Saturday, October 18, 2008

Bushfire Revisited

I haven't posted a great deal lately, because I find the information I am learning to be so captivating that I haven't been able to tear myself away from reading and researching long enough to write!

Mostly what intrigues me is researching the current financial crisis, and considering the information I encounter as viewed under the light of the Sibel Edmonds investigation.

May I ask you to consider carefully the following selection of quotes from the Sibel Edmonds case, and to pay particular attention to references to money and financial institutions, and consider these in the context of our financial crisis?

From Former FBI Translator Sibel Edmonds Calls Current 9/11 Investigation Inadequate by Jim Hogue, May 07, 2004:

JH: Can you explain more about what money you are talking about?

SE: The most significant information that we were receiving did not come from counter-terrorism investigations, and I want to emphasize this. It came from counter-intelligence, and certain criminal investigations, and issues that have to do with money laundering operations.

You get to a point where it gets very complex, where you have money laundering activities, drug related activities, and terrorist support activities converging at certain points and becoming one. In certain points -- and they [the intelligence community] are separating those portions from just the terrorist activities. And, as I said, they are citing "foreign relations" which is not the case, because we are not talking about only governmental levels. And I keep underlining semi-legit organizations and following the money. When you do that the picture gets grim. It gets really ugly.

From Former FBI Translator Sibel Edmonds Calls Current 9/11 Investigation Inadequate by Jim Hogue, May 07, 2004:

JH: Here's a question that you might be able to answer: What is al-Qaeda?

SE: This is a very interesting and complex question. When you think of al-Qaeda, you are not thinking of al-Qaeda in terms of one particular country, or one particular organization. You are looking at this massive movement that stretches to tens and tens of countries. And it involves a lot of sub-organizations and sub-sub-organizations and branches and it's extremely complicated. So to just narrow it down and say al-Qaeda and the Saudis, or to say it's what they had at the camp in Afghanistan, is extremely misleading. And we don't hear the extent of the penetration that this organization and the sub-organizations have throughout the world, throughout their networks and throughout their various activities. It's extremely sophisticated. And then you involve a significant amount of money into this equation. Then things start getting a lot of overlap -- money laundering, and drugs and terrorist activities and their support networks converging in several points. That's what I'm trying to convey without being too specific. And this money travels. And you start trying to go to the root of it and it's getting into somebody's political campaign, and somebody's lobbying. And people don't want to be traced back to this money.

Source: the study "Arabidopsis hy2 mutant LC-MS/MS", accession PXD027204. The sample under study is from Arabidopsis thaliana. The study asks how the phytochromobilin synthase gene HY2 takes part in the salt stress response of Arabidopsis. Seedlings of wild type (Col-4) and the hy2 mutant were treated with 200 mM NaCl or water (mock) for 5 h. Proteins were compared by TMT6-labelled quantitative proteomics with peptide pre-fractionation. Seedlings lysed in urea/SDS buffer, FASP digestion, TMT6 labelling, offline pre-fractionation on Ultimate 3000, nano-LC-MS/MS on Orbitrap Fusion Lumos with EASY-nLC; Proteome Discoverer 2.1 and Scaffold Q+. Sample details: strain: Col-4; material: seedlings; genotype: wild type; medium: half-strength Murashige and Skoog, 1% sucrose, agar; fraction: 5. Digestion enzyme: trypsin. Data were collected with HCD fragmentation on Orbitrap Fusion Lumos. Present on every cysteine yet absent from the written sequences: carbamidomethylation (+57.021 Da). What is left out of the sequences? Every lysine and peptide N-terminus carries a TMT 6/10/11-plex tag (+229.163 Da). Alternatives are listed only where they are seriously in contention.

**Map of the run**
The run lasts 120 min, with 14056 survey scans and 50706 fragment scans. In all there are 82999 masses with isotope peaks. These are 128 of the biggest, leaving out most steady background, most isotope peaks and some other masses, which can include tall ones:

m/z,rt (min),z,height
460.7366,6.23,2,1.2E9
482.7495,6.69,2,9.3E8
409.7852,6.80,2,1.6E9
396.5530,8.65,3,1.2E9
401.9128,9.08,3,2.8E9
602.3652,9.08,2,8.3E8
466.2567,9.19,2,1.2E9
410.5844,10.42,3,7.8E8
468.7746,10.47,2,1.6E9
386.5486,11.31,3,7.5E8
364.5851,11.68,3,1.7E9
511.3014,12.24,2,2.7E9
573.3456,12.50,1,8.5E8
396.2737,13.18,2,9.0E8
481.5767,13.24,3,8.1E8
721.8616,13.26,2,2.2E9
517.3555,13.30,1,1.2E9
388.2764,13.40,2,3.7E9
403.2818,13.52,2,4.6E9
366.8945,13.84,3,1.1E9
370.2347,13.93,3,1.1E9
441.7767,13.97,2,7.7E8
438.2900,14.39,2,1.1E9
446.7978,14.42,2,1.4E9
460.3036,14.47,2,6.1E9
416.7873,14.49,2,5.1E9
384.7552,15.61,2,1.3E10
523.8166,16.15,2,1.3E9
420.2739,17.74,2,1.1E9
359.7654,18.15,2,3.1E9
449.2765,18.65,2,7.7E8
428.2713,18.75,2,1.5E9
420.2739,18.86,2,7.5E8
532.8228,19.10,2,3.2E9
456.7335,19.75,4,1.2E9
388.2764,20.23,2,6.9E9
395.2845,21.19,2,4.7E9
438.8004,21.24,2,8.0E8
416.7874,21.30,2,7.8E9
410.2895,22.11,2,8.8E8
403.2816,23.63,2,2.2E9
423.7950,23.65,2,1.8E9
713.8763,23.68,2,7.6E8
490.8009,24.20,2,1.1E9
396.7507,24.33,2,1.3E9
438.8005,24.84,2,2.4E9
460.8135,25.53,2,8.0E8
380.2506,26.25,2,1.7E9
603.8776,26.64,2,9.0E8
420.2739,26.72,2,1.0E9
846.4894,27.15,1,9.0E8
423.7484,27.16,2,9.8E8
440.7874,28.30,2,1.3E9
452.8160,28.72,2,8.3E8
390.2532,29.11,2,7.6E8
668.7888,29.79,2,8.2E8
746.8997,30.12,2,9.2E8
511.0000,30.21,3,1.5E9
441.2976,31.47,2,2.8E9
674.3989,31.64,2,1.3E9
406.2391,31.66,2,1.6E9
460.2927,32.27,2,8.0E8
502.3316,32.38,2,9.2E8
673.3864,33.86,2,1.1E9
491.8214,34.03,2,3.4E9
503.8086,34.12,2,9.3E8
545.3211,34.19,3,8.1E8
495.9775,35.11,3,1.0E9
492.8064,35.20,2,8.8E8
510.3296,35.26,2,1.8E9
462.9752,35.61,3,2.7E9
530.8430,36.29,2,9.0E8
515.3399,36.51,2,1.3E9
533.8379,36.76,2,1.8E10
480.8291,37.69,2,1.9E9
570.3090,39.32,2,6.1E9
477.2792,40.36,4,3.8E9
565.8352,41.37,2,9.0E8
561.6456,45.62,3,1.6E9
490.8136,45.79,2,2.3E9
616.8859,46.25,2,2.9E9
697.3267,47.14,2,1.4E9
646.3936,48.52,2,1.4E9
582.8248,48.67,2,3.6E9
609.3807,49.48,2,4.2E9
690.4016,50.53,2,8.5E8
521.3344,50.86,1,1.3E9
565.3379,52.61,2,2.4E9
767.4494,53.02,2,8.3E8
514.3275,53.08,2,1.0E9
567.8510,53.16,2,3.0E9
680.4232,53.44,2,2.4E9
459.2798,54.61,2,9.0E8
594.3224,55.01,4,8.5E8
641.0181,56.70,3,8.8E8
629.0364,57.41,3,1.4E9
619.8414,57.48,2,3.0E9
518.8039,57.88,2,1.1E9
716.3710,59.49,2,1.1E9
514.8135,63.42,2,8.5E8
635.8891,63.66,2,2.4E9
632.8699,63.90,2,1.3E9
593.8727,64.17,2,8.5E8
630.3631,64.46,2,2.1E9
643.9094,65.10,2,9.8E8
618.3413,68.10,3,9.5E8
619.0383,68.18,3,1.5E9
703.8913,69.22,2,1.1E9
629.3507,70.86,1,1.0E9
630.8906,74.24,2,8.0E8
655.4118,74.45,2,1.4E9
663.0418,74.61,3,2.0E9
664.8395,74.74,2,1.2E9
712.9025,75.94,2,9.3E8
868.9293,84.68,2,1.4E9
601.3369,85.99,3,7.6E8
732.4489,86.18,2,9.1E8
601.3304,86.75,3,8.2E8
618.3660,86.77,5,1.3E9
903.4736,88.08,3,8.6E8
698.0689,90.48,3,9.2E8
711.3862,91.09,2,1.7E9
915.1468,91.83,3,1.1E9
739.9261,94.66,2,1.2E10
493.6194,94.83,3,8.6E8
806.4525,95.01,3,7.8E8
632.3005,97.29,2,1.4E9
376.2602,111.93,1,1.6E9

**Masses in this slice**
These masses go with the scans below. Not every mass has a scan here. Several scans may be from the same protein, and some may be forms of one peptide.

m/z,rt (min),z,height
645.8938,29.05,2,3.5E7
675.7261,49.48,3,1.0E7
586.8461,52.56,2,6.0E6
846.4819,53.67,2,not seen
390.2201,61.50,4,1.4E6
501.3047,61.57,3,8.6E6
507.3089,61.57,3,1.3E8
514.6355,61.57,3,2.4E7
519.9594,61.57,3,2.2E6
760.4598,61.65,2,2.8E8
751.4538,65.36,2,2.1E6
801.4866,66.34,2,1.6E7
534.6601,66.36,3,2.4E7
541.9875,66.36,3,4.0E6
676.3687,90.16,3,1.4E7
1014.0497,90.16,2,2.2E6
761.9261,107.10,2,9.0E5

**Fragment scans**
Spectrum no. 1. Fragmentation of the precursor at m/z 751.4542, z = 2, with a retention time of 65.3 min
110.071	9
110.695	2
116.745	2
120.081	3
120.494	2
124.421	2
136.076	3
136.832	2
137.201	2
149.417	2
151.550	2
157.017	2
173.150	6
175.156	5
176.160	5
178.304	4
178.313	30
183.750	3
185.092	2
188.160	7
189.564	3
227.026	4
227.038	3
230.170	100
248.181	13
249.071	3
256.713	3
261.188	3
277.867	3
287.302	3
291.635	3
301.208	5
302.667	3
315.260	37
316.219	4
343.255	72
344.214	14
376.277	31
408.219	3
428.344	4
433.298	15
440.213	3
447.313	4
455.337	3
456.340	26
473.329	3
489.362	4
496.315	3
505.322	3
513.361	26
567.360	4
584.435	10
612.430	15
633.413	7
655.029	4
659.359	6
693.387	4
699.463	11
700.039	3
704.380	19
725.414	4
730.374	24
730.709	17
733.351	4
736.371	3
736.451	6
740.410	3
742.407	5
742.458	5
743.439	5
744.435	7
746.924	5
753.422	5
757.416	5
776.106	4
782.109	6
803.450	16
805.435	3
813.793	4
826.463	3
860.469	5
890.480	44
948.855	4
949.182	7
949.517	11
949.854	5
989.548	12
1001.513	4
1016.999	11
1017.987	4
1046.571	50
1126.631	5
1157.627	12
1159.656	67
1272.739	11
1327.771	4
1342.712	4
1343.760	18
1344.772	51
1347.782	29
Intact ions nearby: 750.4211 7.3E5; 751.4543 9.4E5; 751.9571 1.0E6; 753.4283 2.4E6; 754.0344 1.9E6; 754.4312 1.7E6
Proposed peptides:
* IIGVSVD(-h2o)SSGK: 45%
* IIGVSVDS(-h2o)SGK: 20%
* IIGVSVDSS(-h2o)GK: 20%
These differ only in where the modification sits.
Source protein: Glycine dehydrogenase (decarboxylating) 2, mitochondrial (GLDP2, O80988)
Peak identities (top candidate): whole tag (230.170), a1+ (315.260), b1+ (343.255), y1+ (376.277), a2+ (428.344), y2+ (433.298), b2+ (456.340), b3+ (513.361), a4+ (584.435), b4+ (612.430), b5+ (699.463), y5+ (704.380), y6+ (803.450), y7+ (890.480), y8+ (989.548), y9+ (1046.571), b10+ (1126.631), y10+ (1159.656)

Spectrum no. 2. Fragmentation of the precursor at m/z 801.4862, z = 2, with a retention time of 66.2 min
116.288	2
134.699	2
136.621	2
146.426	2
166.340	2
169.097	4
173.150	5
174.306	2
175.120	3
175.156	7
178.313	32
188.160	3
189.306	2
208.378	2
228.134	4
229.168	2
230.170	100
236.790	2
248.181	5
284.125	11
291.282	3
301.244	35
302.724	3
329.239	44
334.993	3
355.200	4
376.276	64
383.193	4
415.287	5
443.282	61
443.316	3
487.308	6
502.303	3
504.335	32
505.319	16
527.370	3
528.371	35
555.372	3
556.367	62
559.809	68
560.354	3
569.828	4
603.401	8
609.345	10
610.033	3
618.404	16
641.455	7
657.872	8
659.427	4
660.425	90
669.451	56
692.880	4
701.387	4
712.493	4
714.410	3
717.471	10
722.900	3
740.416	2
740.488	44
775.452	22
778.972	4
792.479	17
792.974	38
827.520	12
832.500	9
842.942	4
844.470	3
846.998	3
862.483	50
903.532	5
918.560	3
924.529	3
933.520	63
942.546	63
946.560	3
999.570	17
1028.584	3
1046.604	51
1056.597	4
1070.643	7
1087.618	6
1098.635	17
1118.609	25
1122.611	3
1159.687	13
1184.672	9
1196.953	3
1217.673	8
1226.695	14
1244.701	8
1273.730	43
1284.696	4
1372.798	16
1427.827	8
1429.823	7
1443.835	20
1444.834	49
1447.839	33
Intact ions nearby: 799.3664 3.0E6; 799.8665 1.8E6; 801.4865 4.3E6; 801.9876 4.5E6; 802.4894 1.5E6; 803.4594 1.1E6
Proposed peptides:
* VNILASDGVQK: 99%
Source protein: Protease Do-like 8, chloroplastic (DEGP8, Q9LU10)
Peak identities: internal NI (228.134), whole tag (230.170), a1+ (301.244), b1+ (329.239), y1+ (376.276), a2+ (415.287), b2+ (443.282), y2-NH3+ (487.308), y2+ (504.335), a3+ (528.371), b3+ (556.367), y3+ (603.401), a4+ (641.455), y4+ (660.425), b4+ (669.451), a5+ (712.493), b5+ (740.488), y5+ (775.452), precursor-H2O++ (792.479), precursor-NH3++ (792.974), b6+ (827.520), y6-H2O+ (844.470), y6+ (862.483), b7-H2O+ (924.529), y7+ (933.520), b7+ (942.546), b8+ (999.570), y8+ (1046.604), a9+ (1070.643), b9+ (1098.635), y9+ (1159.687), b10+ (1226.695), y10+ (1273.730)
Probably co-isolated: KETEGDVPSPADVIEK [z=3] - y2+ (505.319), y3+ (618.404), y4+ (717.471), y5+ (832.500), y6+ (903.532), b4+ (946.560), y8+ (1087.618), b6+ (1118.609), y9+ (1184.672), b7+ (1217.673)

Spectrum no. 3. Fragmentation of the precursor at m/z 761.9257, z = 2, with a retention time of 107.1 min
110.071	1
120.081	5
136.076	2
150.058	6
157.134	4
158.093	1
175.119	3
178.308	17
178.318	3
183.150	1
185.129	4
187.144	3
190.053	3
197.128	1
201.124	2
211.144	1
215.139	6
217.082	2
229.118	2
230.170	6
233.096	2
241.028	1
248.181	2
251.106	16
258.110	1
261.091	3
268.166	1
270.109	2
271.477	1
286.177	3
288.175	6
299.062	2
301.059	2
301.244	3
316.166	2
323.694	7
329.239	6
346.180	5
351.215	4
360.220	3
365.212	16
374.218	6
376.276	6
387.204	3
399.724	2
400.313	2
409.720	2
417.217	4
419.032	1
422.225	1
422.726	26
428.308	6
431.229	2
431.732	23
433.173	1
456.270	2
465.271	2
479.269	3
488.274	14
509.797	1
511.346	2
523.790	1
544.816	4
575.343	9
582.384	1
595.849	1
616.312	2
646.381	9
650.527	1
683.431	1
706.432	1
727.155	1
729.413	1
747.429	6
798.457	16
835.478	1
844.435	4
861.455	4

From Cracking the Case: An Interview With Sibel Edmonds by Scott Horton, August 22, 2005:

SH: Okay, and you mention when you talk about criminal activity, drug-running, money-laundering, weapons-smuggling...

SE: And these activities overlap. It's not like okay, you have certain criminal entities that are involved in nuclear black market, and then you have certain entities bringing narcotics from the East. You have the same players when you look into these activities at high-levels you come across the same players, they are the same people.

SH: Well, when we're talking about those kind of levels of liquid cash money we probably also have to include major banks too, right?

SE: Financial institutions, yes.

From 'The Stakes Are Too High for Us to Stop Fighting Now' An interview with FBI whistleblower Sibel Edmonds by Christopher Deliso August 15, 2005:

SE: Look, I think that that [the AIPAC investigation] ultimately involves more than just Israelis -- I am talking about countries, not a single country here. Because despite however it may appear, this is not just a simple matter of state espionage. If Fitzgerald and his team keep pulling, really pulling, they are going to reel in much more than just a few guys spying for Israel.

CD: A monster, 600-pound catfish, huh? So the Turkish and Israeli investigations had some overlap?

SE: Essentially, there is only one investigation -- a very big one, an all-inclusive one. Completely by chance, I, a lowly translator, stumbled over one piece of it.

But I can tell you there are a lot of people involved, a lot of ranking officials, and a lot of illegal activities that include multi-billion-dollar drug-smuggling operations, black-market nuclear sales to terrorists and unsavory regimes, you name it. And of course a lot of people from abroad are involved. It's massive. So to do this investigation, to really do it, they will have to look into everything.

CD: But you can start from anywhere --

SE: That's the beauty of it. You can start from the AIPAC angle. You can start from the Plame case. You can start from my case. They all end up going to the same place, and they revolve around the same nucleus of people. There may be a lot of them, but it is one group. And they are very dangerous for all of us.

You can also start from our financial crisis, and our bailout plan.

Meanwhile, may I suggest you review my Bushfire series, which I now have listed under "Important Posts" in the sidebar? Because what I show in that series is exactly what is going on in the financial world today.

Bushfire, Part 1

Bushfire, Part 2

Bushfire, Part 3

Bushfire, Part 4

Also, in light of the current financial crisis, you may wish to review 363.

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